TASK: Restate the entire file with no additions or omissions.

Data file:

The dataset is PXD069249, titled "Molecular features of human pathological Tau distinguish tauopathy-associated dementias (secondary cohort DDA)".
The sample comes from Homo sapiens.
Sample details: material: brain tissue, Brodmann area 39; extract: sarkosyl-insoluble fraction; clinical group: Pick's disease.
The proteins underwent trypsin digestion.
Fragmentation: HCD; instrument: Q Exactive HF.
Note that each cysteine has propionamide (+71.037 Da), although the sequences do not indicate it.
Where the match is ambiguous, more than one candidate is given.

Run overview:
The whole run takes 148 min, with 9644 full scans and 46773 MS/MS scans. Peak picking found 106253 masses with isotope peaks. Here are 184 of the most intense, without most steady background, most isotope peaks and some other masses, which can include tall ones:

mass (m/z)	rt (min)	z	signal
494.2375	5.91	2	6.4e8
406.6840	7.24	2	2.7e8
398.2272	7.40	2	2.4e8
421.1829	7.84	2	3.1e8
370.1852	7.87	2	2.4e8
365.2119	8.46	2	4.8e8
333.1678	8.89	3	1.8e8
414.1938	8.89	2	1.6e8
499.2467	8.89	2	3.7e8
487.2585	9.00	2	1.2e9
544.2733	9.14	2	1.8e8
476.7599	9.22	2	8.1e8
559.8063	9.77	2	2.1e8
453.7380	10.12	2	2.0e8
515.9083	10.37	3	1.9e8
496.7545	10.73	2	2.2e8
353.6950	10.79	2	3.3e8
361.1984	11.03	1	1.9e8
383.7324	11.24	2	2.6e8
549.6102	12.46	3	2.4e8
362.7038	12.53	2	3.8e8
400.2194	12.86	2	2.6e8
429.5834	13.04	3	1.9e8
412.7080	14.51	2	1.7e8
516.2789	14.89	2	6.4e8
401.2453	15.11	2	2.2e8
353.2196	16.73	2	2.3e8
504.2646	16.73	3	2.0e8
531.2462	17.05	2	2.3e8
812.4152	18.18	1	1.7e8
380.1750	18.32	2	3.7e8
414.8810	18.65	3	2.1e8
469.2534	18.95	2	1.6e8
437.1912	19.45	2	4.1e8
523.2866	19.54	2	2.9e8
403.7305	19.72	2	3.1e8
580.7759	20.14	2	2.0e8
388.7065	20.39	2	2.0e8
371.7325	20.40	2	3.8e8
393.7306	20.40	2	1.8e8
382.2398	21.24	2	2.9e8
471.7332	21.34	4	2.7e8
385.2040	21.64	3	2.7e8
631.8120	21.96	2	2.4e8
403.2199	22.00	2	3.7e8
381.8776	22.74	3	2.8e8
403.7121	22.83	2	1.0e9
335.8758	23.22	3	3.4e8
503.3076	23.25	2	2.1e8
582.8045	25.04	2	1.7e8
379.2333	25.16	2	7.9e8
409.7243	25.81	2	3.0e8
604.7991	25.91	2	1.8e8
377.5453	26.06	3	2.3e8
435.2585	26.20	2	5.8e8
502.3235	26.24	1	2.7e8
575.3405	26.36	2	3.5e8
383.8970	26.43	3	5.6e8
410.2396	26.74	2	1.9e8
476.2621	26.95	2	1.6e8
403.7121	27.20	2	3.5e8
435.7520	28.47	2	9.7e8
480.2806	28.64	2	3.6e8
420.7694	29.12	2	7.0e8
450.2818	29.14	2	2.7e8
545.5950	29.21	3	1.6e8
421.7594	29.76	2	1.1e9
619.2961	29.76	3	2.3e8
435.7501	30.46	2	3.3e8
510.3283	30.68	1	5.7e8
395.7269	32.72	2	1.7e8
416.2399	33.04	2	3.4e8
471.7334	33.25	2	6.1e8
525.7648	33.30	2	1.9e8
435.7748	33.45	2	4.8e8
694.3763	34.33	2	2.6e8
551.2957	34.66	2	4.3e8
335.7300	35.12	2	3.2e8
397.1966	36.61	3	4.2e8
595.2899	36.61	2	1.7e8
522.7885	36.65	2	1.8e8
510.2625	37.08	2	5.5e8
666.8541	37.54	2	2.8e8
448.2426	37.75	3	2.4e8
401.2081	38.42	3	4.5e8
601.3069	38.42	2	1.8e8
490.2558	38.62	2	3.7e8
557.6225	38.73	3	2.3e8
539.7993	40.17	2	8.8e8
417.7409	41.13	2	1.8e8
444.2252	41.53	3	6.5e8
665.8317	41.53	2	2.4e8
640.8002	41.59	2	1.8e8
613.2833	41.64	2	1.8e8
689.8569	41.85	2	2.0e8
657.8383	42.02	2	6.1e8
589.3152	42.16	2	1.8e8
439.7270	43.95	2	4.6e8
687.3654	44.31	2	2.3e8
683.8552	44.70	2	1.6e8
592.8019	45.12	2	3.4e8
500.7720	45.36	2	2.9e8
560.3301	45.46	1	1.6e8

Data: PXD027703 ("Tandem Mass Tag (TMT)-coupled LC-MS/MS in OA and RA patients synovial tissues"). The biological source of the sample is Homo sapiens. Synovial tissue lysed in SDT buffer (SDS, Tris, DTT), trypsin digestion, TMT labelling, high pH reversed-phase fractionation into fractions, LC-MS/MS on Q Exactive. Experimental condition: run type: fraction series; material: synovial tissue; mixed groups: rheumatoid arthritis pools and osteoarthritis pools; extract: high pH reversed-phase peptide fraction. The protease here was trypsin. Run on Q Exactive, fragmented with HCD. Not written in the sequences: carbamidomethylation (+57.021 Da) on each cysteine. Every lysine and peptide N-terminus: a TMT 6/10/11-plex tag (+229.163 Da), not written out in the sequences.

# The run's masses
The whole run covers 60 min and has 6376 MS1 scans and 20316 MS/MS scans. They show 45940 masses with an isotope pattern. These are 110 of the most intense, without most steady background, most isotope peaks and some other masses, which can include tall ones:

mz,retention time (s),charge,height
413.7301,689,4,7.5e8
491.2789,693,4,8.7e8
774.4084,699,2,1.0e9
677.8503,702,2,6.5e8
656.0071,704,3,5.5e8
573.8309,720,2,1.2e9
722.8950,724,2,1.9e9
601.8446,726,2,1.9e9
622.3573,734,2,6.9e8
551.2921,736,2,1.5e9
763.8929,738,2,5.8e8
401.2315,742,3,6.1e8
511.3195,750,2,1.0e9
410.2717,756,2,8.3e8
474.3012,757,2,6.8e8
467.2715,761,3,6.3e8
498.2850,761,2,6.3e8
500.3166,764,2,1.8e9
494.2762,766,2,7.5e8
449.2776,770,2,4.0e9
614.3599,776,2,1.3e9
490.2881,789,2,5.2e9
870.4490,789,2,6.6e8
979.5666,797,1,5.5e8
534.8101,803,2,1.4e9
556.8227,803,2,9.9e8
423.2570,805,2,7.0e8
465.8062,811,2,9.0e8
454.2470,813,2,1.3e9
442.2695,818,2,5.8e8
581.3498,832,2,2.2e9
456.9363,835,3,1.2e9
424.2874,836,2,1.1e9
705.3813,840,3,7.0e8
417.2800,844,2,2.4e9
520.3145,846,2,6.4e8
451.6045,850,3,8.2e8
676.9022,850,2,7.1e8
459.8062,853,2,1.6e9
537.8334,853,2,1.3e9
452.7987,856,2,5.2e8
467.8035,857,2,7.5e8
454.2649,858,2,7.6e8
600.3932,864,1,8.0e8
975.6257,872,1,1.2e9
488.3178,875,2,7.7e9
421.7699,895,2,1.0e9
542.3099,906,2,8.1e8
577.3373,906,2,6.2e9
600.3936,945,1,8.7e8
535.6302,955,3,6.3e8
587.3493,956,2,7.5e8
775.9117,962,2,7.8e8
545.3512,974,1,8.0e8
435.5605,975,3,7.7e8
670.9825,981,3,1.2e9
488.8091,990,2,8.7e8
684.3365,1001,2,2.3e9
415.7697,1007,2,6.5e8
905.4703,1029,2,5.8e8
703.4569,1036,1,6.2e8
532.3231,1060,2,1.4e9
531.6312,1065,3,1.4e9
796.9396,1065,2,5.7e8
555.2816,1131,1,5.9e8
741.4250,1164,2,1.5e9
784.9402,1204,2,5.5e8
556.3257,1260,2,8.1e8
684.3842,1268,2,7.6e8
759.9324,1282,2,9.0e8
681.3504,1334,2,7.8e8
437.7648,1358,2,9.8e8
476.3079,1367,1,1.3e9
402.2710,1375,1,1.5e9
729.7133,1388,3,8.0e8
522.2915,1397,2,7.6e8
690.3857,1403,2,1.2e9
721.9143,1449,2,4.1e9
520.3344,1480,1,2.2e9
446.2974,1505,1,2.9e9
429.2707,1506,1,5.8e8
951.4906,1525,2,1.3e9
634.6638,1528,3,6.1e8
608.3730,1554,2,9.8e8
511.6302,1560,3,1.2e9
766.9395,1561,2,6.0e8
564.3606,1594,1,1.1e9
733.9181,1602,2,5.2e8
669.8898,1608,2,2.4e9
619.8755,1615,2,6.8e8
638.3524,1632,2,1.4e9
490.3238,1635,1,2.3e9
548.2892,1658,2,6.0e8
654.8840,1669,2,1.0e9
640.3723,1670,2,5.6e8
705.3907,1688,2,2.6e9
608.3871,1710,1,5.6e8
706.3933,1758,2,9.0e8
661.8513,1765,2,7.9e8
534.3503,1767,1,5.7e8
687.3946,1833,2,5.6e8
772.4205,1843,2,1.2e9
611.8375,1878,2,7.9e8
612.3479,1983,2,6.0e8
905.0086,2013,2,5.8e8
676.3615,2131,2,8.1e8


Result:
The dataset is PXD069249, titled "Molecular features of human pathological Tau distinguish tauopathy-associated dementias (secondary cohort DDA)".
The sample comes from Homo sapiens.
Sample details: material: brain tissue, Brodmann area 39; extract: sarkosyl-insoluble fraction; clinical group: Pick's disease.
The proteins underwent trypsin digestion.
Fragmentation: HCD; instrument: Q Exactive HF.
Note that each cysteine has propionamide (+71.037 Da), although the sequences do not indicate it.
Where the match is ambiguous, more than one candidate is given.

Run overview:
The whole run takes 148 min, with 9644 full scans and 46773 MS/MS scans. Peak picking found 106253 masses with isotope peaks. Here are 184 of the most intense, without most steady background, most isotope peaks and some other masses, which can include tall ones:

mass (m/z)	rt (min)	z	signal
494.2375	5.91	2	6.4e8
406.6840	7.24	2	2.7e8
398.2272	7.40	2	2.4e8
421.1829	7.84	2	3.1e8
370.1852	7.87	2	2.4e8
365.2119	8.46	2	4.8e8
333.1678	8.89	3	1.8e8
414.1938	8.89	2	1.6e8
499.2467	8.89	2	3.7e8
487.2585	9.00	2	1.2e9
544.2733	9.14	2	1.8e8
476.7599	9.22	2	8.1e8
559.8063	9.77	2	2.1e8
453.7380	10.12	2	2.0e8
515.9083	10.37	3	1.9e8
496.7545	10.73	2	2.2e8
353.6950	10.79	2	3.3e8
361.1984	11.03	1	1.9e8
383.7324	11.24	2	2.6e8
549.6102	12.46	3	2.4e8
362.7038	12.53	2	3.8e8
400.2194	12.86	2	2.6e8
429.5834	13.04	3	1.9e8
412.7080	14.51	2	1.7e8
516.2789	14.89	2	6.4e8
401.2453	15.11	2	2.2e8
353.2196	16.73	2	2.3e8
504.2646	16.73	3	2.0e8
531.2462	17.05	2	2.3e8
812.4152	18.18	1	1.7e8
380.1750	18.32	2	3.7e8
414.8810	18.65	3	2.1e8
469.2534	18.95	2	1.6e8
437.1912	19.45	2	4.1e8
523.2866	19.54	2	2.9e8
403.7305	19.72	2	3.1e8
580.7759	20.14	2	2.0e8
388.7065	20.39	2	2.0e8
371.7325	20.40	2	3.8e8
393.7306	20.40	2	1.8e8
382.2398	21.24	2	2.9e8
471.7332	21.34	4	2.7e8
385.2040	21.64	3	2.7e8
631.8120	21.96	2	2.4e8
403.2199	22.00	2	3.7e8
381.8776	22.74	3	2.8e8
403.7121	22.83	2	1.0e9
335.8758	23.22	3	3.4e8
503.3076	23.25	2	2.1e8
582.8045	25.04	2	1.7e8
379.2333	25.16	2	7.9e8
409.7243	25.81	2	3.0e8
604.7991	25.91	2	1.8e8
377.5453	26.06	3	2.3e8
435.2585	26.20	2	5.8e8
502.3235	26.24	1	2.7e8
575.3405	26.36	2	3.5e8
383.8970	26.43	3	5.6e8
410.2396	26.74	2	1.9e8
476.2621	26.95	2	1.6e8
403.7121	27.20	2	3.5e8
435.7520	28.47	2	9.7e8
480.2806	28.64	2	3.6e8
420.7694	29.12	2	7.0e8
450.2818	29.14	2	2.7e8
545.5950	29.21	3	1.6e8
421.7594	29.76	2	1.1e9
619.2961	29.76	3	2.3e8
435.7501	30.46	2	3.3e8
510.3283	30.68	1	5.7e8
395.7269	32.72	2	1.7e8
416.2399	33.04	2	3.4e8
471.7334	33.25	2	6.1e8
525.7648	33.30	2	1.9e8
435.7748	33.45	2	4.8e8
694.3763	34.33	2	2.6e8
551.2957	34.66	2	4.3e8
335.7300	35.12	2	3.2e8
397.1966	36.61	3	4.2e8
595.2899	36.61	2	1.7e8
522.7885	36.65	2	1.8e8
510.2625	37.08	2	5.5e8
666.8541	37.54	2	2.8e8
448.2426	37.75	3	2.4e8
401.2081	38.42	3	4.5e8
601.3069	38.42	2	1.8e8
490.2558	38.62	2	3.7e8
557.6225	38.73	3	2.3e8
539.7993	40.17	2	8.8e8
417.7409	41.13	2	1.8e8
444.2252	41.53	3	6.5e8
665.8317	41.53	2	2.4e8
640.8002	41.59	2	1.8e8
613.2833	41.64	2	1.8e8
689.8569	41.85	2	2.0e8
657.8383	42.02	2	6.1e8
589.3152	42.16	2	1.8e8
439.7270	43.95	2	4.6e8
687.3654	44.31	2	2.3e8
683.8552	44.70	2	1.6e8
592.8019	45.12	2	3.4e8
500.7720	45.36	2	2.9e8
560.3301	45.46	1	1.6e8

Data: PXD027703 ("Tandem Mass Tag (TMT)-coupled LC-MS/MS in OA and RA patients synovial tissues"). The biological source of the sample is Homo sapiens. Synovial tissue lysed in SDT buffer (SDS, Tris, DTT), trypsin digestion, TMT labelling, high pH reversed-phase fractionation into fractions, LC-MS/MS on Q Exactive. Experimental condition: run type: fraction series; material: synovial tissue; mixed groups: rheumatoid arthritis pools and osteoarthritis pools; extract: high pH reversed-phase peptide fraction. The protease here was trypsin. Run on Q Exactive, fragmented with HCD. Not written in the sequences: carbamidomethylation (+57.021 Da) on each cysteine. Every lysine and peptide N-terminus: a TMT 6/10/11-plex tag (+229.163 Da), not written out in the sequences.

# The run's masses
The whole run covers 60 min and has 6376 MS1 scans and 20316 MS/MS scans. They show 45940 masses with an isotope pattern. These are 110 of the most intense, without most steady background, most isotope peaks and some other masses, which can include tall ones:

mz,retention time (s),charge,height
413.7301,689,4,7.5e8
491.2789,693,4,8.7e8
774.4084,699,2,1.0e9
677.8503,702,2,6.5e8
656.0071,704,3,5.5e8
573.8309,720,2,1.2e9
722.8950,724,2,1.9e9
601.8446,726,2,1.9e9
622.3573,734,2,6.9e8
551.2921,736,2,1.5e9
763.8929,738,2,5.8e8
401.2315,742,3,6.1e8
511.3195,750,2,1.0e9
410.2717,756,2,8.3e8
474.3012,757,2,6.8e8
467.2715,761,3,6.3e8
498.2850,761,2,6.3e8
500.3166,764,2,1.8e9
494.2762,766,2,7.5e8
449.2776,770,2,4.0e9
614.3599,776,2,1.3e9
490.2881,789,2,5.2e9
870.4490,789,2,6.6e8
979.5666,797,1,5.5e8
534.8101,803,2,1.4e9
556.8227,803,2,9.9e8
423.2570,805,2,7.0e8
465.8062,811,2,9.0e8
454.2470,813,2,1.3e9
442.2695,818,2,5.8e8
581.3498,832,2,2.2e9
456.9363,835,3,1.2e9
424.2874,836,2,1.1e9
705.3813,840,3,7.0e8
417.2800,844,2,2.4e9
520.3145,846,2,6.4e8
451.6045,850,3,8.2e8
676.9022,850,2,7.1e8
459.8062,853,2,1.6e9
537.8334,853,2,1.3e9
452.7987,856,2,5.2e8
467.8035,857,2,7.5e8
454.2649,858,2,7.6e8
600.3932,864,1,8.0e8
975.6257,872,1,1.2e9
488.3178,875,2,7.7e9
421.7699,895,2,1.0e9
542.3099,906,2,8.1e8
577.3373,906,2,6.2e9
600.3936,945,1,8.7e8
535.6302,955,3,6.3e8
587.3493,956,2,7.5e8
775.9117,962,2,7.8e8
545.3512,974,1,8.0e8
435.5605,975,3,7.7e8
670.9825,981,3,1.2e9
488.8091,990,2,8.7e8
684.3365,1001,2,2.3e9
415.7697,1007,2,6.5e8
905.4703,1029,2,5.8e8
703.4569,1036,1,6.2e8
532.3231,1060,2,1.4e9
531.6312,1065,3,1.4e9
796.9396,1065,2,5.7e8
555.2816,1131,1,5.9e8
741.4250,1164,2,1.5e9
784.9402,1204,2,5.5e8
556.3257,1260,2,8.1e8
684.3842,1268,2,7.6e8
759.9324,1282,2,9.0e8
681.3504,1334,2,7.8e8
437.7648,1358,2,9.8e8
476.3079,1367,1,1.3e9
402.2710,1375,1,1.5e9
729.7133,1388,3,8.0e8
522.2915,1397,2,7.6e8
690.3857,1403,2,1.2e9
721.9143,1449,2,4.1e9
520.3344,1480,1,2.2e9
446.2974,1505,1,2.9e9
429.2707,1506,1,5.8e8
951.4906,1525,2,1.3e9
634.6638,1528,3,6.1e8
608.3730,1554,2,9.8e8
511.6302,1560,3,1.2e9
766.9395,1561,2,6.0e8
564.3606,1594,1,1.1e9
733.9181,1602,2,5.2e8
669.8898,1608,2,2.4e9
619.8755,1615,2,6.8e8
638.3524,1632,2,1.4e9
490.3238,1635,1,2.3e9
548.2892,1658,2,6.0e8
654.8840,1669,2,1.0e9
640.3723,1670,2,5.6e8
705.3907,1688,2,2.6e9
608.3871,1710,1,5.6e8
706.3933,1758,2,9.0e8
661.8513,1765,2,7.9e8
534.3503,1767,1,5.7e8
687.3946,1833,2,5.6e8
772.4205,1843,2,1.2e9
611.8375,1878,2,7.9e8
612.3479,1983,2,6.0e8
905.0086,2013,2,5.8e8
676.3615,2131,2,8.1e8